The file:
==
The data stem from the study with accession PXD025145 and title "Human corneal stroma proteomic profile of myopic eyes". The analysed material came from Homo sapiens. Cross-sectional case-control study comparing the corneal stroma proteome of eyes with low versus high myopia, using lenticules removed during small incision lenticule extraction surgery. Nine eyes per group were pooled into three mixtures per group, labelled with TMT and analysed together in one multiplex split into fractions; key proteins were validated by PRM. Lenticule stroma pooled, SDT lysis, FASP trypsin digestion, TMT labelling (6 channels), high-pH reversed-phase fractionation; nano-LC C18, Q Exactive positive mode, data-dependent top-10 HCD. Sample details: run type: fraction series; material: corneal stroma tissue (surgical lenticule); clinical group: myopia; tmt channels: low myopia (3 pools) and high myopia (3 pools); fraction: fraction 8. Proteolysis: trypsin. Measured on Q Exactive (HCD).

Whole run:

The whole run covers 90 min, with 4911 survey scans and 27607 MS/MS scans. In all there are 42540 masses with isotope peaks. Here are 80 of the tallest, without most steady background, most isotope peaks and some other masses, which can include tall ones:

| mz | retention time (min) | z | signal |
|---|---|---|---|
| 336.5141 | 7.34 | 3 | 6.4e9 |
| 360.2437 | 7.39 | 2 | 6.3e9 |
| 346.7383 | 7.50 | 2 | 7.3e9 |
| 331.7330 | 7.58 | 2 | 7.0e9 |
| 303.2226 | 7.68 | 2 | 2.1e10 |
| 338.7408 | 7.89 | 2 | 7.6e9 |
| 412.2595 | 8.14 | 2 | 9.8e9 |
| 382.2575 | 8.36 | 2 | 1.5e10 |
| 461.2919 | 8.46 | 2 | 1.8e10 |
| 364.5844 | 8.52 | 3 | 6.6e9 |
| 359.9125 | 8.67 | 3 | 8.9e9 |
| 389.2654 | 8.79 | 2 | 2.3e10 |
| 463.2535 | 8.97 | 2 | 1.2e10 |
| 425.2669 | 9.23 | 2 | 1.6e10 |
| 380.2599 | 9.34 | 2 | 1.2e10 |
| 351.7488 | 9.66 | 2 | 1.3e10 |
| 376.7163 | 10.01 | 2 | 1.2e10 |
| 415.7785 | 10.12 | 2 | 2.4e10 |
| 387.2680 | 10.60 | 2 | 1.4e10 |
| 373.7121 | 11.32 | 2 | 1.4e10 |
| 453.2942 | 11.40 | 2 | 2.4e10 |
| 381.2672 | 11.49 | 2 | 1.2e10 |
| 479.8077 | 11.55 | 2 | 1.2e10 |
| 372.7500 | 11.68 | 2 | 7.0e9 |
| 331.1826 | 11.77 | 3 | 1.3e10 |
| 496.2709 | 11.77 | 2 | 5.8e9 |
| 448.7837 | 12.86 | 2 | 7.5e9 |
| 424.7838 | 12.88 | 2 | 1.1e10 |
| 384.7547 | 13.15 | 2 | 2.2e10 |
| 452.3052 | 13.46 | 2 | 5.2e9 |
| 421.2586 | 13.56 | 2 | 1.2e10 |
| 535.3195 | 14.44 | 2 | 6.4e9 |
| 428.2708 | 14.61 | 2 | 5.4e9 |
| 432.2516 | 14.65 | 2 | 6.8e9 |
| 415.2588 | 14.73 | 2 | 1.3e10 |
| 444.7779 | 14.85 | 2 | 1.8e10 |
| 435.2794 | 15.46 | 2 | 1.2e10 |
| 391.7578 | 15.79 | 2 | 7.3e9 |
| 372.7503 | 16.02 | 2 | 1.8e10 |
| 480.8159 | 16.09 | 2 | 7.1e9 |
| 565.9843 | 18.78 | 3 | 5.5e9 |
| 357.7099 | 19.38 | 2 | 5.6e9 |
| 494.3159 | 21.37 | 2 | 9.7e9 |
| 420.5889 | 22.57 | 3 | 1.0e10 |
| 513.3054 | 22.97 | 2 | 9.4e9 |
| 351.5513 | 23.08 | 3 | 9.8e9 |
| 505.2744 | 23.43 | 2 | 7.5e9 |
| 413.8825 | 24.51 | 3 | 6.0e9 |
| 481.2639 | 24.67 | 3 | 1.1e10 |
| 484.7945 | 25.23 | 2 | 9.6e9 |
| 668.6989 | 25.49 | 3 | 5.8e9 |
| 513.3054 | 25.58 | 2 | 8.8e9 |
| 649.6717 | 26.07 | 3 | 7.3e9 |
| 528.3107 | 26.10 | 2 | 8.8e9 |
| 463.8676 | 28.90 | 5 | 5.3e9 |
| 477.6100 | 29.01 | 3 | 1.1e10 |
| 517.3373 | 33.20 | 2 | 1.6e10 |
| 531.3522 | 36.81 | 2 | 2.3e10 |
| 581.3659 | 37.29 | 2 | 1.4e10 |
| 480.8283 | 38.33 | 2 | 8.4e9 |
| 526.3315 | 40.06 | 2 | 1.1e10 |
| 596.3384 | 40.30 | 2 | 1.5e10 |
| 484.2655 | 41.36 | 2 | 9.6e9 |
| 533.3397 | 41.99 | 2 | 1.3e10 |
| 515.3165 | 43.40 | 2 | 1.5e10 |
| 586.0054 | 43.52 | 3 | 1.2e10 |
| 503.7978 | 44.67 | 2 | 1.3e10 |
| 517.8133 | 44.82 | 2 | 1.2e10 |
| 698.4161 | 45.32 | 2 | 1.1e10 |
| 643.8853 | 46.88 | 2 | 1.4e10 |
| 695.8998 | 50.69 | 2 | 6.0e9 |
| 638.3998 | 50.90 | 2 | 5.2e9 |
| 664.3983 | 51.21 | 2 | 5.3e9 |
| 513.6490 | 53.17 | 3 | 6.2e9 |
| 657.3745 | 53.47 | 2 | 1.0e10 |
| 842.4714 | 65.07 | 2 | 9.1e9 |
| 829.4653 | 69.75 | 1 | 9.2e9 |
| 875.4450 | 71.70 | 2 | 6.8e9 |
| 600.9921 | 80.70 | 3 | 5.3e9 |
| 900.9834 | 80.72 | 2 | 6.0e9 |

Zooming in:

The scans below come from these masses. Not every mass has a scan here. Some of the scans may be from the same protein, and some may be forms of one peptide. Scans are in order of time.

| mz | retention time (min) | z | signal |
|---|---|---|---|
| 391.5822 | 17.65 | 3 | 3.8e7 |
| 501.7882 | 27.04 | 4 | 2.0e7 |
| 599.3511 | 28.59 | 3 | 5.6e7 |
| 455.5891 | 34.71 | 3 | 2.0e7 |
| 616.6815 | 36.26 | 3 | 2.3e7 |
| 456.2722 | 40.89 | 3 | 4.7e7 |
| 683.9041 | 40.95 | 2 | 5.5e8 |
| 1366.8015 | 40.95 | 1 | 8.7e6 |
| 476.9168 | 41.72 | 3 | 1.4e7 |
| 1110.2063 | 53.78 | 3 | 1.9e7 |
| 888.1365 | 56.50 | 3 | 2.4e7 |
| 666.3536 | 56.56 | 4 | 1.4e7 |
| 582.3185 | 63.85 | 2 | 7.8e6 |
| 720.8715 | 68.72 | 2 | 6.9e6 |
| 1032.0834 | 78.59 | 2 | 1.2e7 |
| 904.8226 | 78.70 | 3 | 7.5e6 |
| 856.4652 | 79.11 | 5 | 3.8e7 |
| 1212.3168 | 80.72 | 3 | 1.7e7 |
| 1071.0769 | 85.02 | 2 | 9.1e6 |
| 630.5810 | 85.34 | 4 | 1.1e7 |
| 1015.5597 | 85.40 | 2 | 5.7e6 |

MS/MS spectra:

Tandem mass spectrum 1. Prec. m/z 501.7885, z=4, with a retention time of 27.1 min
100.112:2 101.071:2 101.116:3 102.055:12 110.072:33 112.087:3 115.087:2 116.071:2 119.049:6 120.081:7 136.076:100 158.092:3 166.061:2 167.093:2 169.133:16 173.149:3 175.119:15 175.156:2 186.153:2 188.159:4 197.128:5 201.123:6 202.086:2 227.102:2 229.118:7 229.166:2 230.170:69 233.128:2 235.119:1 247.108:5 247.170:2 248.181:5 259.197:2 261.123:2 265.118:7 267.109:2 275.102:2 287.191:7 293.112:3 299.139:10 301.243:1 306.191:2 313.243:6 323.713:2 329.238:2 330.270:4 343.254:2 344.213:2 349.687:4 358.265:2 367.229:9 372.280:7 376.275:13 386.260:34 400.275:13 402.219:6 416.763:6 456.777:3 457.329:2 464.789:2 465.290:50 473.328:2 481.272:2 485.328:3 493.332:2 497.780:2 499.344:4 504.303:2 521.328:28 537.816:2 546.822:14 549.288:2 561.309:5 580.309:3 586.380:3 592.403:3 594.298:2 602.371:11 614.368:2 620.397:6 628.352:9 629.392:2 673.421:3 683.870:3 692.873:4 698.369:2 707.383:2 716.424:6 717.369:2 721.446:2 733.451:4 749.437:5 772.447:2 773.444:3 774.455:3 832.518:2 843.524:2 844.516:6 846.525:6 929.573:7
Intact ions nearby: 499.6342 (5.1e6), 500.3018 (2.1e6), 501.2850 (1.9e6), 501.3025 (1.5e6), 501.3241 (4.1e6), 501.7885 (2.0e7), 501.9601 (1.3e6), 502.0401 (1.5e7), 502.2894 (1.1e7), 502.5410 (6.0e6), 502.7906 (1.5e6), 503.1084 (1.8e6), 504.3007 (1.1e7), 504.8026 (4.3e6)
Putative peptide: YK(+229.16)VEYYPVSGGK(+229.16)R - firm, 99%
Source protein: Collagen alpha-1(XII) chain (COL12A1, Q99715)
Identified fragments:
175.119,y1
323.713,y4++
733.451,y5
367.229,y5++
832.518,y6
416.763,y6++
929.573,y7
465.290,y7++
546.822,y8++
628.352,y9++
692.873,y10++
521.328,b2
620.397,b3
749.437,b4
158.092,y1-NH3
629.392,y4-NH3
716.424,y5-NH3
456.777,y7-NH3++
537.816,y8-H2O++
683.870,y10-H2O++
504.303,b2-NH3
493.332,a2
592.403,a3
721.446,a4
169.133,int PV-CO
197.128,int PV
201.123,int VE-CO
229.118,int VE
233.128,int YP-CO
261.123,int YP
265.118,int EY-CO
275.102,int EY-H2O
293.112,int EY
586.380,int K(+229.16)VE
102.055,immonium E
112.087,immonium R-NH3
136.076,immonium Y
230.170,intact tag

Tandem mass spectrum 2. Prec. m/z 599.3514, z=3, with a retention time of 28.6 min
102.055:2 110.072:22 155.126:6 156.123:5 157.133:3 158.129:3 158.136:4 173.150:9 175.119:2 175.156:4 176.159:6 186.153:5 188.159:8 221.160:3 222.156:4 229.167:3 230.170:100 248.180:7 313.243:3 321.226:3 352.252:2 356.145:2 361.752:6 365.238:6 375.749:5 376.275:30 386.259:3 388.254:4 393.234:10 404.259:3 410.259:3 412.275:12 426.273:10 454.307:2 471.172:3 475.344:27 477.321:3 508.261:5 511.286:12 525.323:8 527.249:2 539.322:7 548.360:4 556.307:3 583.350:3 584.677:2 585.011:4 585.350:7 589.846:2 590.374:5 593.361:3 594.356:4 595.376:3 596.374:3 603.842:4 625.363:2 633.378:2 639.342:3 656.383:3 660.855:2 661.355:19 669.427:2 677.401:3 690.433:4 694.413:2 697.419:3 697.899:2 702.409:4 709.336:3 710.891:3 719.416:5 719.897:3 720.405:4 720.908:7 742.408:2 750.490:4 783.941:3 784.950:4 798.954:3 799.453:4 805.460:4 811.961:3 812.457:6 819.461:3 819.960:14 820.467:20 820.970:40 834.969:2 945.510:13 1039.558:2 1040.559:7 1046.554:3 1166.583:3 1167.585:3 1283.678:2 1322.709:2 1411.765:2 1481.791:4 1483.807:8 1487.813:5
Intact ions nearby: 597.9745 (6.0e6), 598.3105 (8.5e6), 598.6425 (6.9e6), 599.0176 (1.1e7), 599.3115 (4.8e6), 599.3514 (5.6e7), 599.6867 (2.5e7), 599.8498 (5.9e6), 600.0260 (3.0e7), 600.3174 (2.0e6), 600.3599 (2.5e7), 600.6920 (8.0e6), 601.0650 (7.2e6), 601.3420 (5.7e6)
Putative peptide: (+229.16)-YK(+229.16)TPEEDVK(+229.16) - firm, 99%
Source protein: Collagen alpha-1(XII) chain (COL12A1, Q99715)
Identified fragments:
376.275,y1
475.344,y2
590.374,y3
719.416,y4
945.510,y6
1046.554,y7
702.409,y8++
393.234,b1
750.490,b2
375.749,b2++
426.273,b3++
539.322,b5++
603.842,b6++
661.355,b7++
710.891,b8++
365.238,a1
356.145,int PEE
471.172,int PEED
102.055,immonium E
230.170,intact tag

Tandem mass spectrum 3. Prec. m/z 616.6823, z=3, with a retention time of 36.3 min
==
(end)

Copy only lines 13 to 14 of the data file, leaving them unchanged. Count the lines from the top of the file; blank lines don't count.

| 382.2575 | 8.36 | 2 | 1.5e10 |
| 461.2919 | 8.46 | 2 | 1.8e10 |